Trade deals can be renegotiated — sure, let’s get a better deal with China — as countries and their economies evolve and the needs of their citizens change. The American economy was once dependent on manufacturing; today, service exports carry much more of the load. It doesn’t mean we don’t build jets or cars or chips, but it does mean that the software and computing algorithms that operate in those things may have as much value as the hardware and may provide better jobs.

Mr. Trump doesn’t see it that way. He lives in a world where Pittsburgh is still Steel City. But it’s not the 1960s anymore — Pittsburgh makes sophisticated robots, not steel.

Threatening an all-out trade war, insulting our next-door neighbor and ally, will not change the nature of our economy, only damage it. In Wisconsin and Iowa, Nebraska and Kansas, farmers who need to maintain access to foreign markets are hoping that Mr. Trump’s bluster is just that, a negotiating tactic, and that cooler heads will eventually prevail.

Don’t bet the farm on it.

 

The editorial board represents the opinions of the board, its editor and the publisher. It is separate from the newsroom and the Op-Ed section.

Posted June 15, 2018 at

https://www.nytimes.com/2018/06/15/opinion/sunday/trump-china-tariffs-trade-farmers.html?action=click&pgtype=Homepage&clickSource=story-heading&module=opinion-c-col-left-region&region=opinion-c-col-left-region&WT.nav=opinion-c-col-left-region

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  • Mr. Zonis,
    If China had nukes and US did not - you cannot have China get rid of its nukes unless US builds its own first. #MAD. Trade is no different. In the process of building its "nukes" US would have to pay the price, just like US had to pay the price of build SDI in the 80s to bring USSR down on its knees. Reason does not work against power - only power works against power.
    Regards

    by Yehuda C at 06/20/2018 16:36
  • It is too much work to go and blow this article point by point. But here is one example.

    "Prices are below production costs in part because farmers continued to overbuild their herds despite lagging demand. Yet Mr. Trump is essentially blaming Canada for our failed agriculture policy."

    This is like saying that oil fracking costs are exceeding price due to over capacity. So what? Fluctuation of oil prices fixes the problem of over capacity by pricing highest cost producers out - not by designing a policy to limit oil output (as OPEC has been doing, which amounted to a highway robbery). As a matter of fact, US fracking combined with absence of trading barriers on oil, led the revolution in the world oil market when prices came down from 120 to 40.

    Trump's point on eliminating dairy trading barriers is more than a fair one. US access capacity can fix itself thru internal market forces, but can be helped by opening Canadian market. Why not? Or at least why not to use it as bargaining cheap?

    A thing to note is that Trudeau did not have any vocal counter argument to Trump's claim on dairy. Chances are he has no idea how we have arrived at the current situation and how it is fair. He can say it is fair, but he did not try to prove it in any kind of public statement. Which means, in the court of public opinion, default judgement was issued against him.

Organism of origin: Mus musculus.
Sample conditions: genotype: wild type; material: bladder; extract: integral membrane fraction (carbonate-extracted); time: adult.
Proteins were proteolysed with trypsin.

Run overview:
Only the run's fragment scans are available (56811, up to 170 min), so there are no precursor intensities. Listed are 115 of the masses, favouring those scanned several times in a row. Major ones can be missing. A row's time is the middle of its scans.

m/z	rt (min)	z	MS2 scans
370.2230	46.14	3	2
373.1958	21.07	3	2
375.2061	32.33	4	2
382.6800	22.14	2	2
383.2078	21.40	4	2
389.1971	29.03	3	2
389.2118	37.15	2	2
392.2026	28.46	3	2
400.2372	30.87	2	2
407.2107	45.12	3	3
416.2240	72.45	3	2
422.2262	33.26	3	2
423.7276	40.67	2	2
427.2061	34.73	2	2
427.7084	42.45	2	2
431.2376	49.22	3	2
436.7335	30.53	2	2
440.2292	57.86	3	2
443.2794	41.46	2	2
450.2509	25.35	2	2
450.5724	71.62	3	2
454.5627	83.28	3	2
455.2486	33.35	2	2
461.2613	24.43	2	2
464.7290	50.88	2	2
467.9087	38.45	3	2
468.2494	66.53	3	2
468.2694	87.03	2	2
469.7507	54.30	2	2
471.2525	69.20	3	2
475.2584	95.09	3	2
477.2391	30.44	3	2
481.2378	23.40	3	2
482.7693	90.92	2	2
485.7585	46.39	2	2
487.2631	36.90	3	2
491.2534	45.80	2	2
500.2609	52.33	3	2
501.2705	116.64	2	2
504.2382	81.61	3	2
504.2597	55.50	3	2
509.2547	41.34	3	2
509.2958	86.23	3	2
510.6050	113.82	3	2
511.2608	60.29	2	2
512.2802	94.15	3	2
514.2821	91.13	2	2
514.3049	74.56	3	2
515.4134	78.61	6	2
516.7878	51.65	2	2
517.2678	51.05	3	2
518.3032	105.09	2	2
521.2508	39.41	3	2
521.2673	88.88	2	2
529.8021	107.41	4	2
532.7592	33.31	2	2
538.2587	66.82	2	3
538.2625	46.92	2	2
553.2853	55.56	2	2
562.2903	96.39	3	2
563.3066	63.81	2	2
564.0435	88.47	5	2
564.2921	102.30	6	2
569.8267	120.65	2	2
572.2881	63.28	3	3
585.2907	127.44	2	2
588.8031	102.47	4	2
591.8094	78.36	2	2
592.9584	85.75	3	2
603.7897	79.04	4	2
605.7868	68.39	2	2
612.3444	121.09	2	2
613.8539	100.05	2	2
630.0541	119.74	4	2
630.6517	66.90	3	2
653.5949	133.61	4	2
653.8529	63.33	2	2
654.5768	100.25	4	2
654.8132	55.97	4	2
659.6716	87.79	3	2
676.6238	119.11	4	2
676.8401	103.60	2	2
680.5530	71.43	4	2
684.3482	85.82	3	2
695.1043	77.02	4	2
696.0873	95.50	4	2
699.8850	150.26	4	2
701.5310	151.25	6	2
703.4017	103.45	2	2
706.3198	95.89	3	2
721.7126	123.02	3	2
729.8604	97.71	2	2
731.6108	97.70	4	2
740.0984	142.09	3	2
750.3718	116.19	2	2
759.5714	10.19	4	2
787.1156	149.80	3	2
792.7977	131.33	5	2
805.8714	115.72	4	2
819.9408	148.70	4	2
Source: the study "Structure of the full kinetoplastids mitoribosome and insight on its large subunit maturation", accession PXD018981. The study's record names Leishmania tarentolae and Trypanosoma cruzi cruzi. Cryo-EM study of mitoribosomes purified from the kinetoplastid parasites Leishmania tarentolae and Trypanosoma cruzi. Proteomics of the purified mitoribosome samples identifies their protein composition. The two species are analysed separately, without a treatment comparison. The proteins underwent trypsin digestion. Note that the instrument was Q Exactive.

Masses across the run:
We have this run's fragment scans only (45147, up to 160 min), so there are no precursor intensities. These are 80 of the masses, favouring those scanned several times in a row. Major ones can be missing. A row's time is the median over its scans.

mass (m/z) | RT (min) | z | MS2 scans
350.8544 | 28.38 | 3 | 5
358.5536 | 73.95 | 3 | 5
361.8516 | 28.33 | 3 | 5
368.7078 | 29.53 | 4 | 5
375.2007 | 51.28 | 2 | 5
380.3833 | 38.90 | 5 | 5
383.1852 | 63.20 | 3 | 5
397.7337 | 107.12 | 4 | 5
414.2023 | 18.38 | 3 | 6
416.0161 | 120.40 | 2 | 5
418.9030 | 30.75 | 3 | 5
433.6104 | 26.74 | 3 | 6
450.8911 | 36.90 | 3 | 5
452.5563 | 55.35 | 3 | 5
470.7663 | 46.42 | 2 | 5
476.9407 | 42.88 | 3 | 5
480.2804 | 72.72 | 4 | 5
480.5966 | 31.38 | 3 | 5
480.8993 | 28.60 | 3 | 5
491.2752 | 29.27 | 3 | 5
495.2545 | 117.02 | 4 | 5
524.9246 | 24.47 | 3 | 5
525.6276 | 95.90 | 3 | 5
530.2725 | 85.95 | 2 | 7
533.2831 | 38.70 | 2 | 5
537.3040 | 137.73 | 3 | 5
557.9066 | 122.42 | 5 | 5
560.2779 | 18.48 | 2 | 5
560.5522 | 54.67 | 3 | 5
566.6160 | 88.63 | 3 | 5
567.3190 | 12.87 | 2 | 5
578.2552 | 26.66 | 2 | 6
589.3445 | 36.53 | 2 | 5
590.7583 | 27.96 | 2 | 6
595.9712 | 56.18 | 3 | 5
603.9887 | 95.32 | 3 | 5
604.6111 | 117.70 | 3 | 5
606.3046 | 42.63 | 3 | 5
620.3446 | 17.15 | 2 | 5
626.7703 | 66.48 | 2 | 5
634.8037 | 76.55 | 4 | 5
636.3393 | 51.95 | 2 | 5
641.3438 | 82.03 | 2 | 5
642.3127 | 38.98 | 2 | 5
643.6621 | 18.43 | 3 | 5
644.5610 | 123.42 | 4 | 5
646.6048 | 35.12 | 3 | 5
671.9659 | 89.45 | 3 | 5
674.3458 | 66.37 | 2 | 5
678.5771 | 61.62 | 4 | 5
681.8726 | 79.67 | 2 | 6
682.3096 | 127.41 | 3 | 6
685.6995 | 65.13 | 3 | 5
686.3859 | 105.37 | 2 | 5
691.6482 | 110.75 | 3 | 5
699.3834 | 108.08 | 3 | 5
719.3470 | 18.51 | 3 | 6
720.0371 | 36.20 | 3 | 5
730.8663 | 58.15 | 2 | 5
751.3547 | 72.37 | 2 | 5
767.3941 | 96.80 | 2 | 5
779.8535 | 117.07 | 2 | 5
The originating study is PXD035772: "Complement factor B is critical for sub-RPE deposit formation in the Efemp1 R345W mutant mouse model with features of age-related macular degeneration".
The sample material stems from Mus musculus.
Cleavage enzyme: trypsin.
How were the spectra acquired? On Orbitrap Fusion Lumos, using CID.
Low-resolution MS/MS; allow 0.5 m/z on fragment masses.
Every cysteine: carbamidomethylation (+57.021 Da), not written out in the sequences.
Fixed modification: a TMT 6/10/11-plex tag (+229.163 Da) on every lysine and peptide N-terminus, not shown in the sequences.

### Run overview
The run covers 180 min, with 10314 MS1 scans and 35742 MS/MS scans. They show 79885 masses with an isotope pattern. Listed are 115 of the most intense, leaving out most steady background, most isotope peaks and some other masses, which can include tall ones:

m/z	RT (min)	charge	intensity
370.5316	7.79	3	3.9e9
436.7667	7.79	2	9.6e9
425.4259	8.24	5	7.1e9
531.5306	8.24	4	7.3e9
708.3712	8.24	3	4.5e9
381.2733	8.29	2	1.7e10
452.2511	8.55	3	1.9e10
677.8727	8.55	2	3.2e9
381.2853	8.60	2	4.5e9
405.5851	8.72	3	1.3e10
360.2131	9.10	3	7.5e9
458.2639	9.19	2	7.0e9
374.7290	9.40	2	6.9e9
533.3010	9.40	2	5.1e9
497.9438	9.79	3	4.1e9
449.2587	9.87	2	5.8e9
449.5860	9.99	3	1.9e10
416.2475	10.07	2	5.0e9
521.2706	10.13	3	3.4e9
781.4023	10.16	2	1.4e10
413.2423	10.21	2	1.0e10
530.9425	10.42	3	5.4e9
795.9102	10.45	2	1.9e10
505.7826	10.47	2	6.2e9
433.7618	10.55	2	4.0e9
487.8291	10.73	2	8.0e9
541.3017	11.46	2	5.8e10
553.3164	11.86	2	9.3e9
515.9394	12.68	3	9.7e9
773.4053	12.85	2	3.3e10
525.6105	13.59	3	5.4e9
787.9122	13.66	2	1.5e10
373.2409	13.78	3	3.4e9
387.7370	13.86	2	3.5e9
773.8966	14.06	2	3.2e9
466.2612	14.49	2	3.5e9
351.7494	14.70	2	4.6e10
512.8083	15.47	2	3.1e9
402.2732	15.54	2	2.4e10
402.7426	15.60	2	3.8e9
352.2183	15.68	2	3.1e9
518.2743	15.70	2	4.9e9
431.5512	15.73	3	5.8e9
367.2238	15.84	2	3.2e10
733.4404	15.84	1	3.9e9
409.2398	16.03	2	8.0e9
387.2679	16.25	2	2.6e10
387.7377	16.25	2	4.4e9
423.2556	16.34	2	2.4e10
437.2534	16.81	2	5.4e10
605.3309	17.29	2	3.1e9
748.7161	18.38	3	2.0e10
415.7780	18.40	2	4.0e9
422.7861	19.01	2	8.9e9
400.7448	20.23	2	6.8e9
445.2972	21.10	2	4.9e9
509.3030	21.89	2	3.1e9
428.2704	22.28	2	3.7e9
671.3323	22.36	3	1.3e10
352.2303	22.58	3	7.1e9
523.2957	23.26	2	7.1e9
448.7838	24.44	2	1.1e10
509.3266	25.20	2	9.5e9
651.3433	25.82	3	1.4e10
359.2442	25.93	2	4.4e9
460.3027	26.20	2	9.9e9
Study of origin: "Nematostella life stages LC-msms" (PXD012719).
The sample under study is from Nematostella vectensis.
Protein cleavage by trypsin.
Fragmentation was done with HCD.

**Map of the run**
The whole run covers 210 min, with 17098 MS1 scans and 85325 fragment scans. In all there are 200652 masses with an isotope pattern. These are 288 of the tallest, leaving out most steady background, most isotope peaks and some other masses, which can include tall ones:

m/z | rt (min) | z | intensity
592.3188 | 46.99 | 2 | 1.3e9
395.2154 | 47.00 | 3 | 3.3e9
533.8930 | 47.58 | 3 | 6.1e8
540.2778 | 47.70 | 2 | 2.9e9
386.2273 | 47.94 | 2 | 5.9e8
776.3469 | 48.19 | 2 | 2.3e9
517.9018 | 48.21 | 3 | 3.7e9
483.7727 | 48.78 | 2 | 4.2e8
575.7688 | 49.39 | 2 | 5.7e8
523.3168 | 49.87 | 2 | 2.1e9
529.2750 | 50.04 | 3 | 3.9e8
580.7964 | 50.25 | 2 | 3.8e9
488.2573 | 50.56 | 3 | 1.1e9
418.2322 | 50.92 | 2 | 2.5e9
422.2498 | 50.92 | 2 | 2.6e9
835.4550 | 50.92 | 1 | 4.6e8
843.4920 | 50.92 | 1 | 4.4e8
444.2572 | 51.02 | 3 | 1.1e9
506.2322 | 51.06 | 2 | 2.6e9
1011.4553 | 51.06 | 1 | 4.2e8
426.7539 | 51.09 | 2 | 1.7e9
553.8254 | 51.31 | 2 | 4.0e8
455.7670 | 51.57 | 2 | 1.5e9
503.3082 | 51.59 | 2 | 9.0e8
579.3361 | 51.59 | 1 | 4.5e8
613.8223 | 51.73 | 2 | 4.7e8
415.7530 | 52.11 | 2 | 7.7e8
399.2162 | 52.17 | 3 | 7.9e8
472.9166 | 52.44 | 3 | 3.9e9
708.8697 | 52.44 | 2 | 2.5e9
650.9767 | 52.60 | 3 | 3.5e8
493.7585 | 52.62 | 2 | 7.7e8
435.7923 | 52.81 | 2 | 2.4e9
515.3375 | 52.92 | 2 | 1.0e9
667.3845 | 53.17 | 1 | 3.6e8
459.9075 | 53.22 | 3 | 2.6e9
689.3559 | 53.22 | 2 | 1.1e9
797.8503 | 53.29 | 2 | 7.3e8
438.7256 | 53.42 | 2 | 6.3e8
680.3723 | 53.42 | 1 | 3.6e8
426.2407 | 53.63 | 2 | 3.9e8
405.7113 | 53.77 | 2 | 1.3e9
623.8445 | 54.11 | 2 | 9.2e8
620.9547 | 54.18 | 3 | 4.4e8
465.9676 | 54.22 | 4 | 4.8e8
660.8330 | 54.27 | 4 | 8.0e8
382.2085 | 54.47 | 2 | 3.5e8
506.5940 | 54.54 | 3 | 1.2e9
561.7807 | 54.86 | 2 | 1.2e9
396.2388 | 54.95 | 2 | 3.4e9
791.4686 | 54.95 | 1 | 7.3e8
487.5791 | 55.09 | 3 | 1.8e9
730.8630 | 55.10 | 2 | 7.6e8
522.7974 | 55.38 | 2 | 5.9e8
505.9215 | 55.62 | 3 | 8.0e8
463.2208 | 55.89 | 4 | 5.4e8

In the world of convoluted government bureaucracies, tariffs could be the only remaining tool to force issue and get to the bottom of the fairness argument.

    Regards

    by Yehuda C at 06/20/2018 17:05
  • Yehuda C has well read the Melian Dialogue. But has Yehua C read the sequel? Overweening pride, hubris, brings disaster. Why? Believing that one is invincible (trade wars are easy to win!), you act without taking the full measure of the consequences.

    by Terry Murphy at 06/20/2018 17:07
  • Response to Terry Murphy:

    Fighter uses hubris to minimize the lethal consequences of war.

    But this is not a war - it is only a trade dispute. No one gets killed in the process. Even economic sanctions - a weaponized case trade dispute - still do not amount to a war. Using the word "war" just clouds the picture so lets not use it.

    Negotiations are not a conversation. Talk is cheap. If you can't back your talk with action during the negotiation, there is always a chance that the other party will call your bluff. And if they did - you are finished.

    Trump takes a lot of electoral risk going into this trade dispute. Potential adverse economic effect on his core constituencies could be massive (Iowa farmers for one). Regular politician would not do anything close to this in his first term as a president. Remember O's off microphone remark to Vedmedev in 2012.

    In the final analysis, if this does not work - Trump will be out in 2020 (the author of the article will be proven correct). But if it does - Trump will become electorally unbeatable (and no one will remember the above article NYT editorial board has written in the summer of 2018).

    by Yehuda C at 06/20/2018 20:00
  • "Trade wars are good, and easy to win." Donald Trump, March 2, 2018.
    Question 1 : How do you measure a win?
    Question 2 : Do the losers mentioned in the editorial deserve our attention?

    by Terry Murphy at 06/21/2018 06:59
  • A win is either lower trade barriers on both sides OR all imports of good X are substituted by the local production. Former is better, but latter is ok too. The real question is what the govt should do with tariff proceeds which so far has amounted to 750 million from steel imports.

    by Yehuda C at 06/21/2018 10:58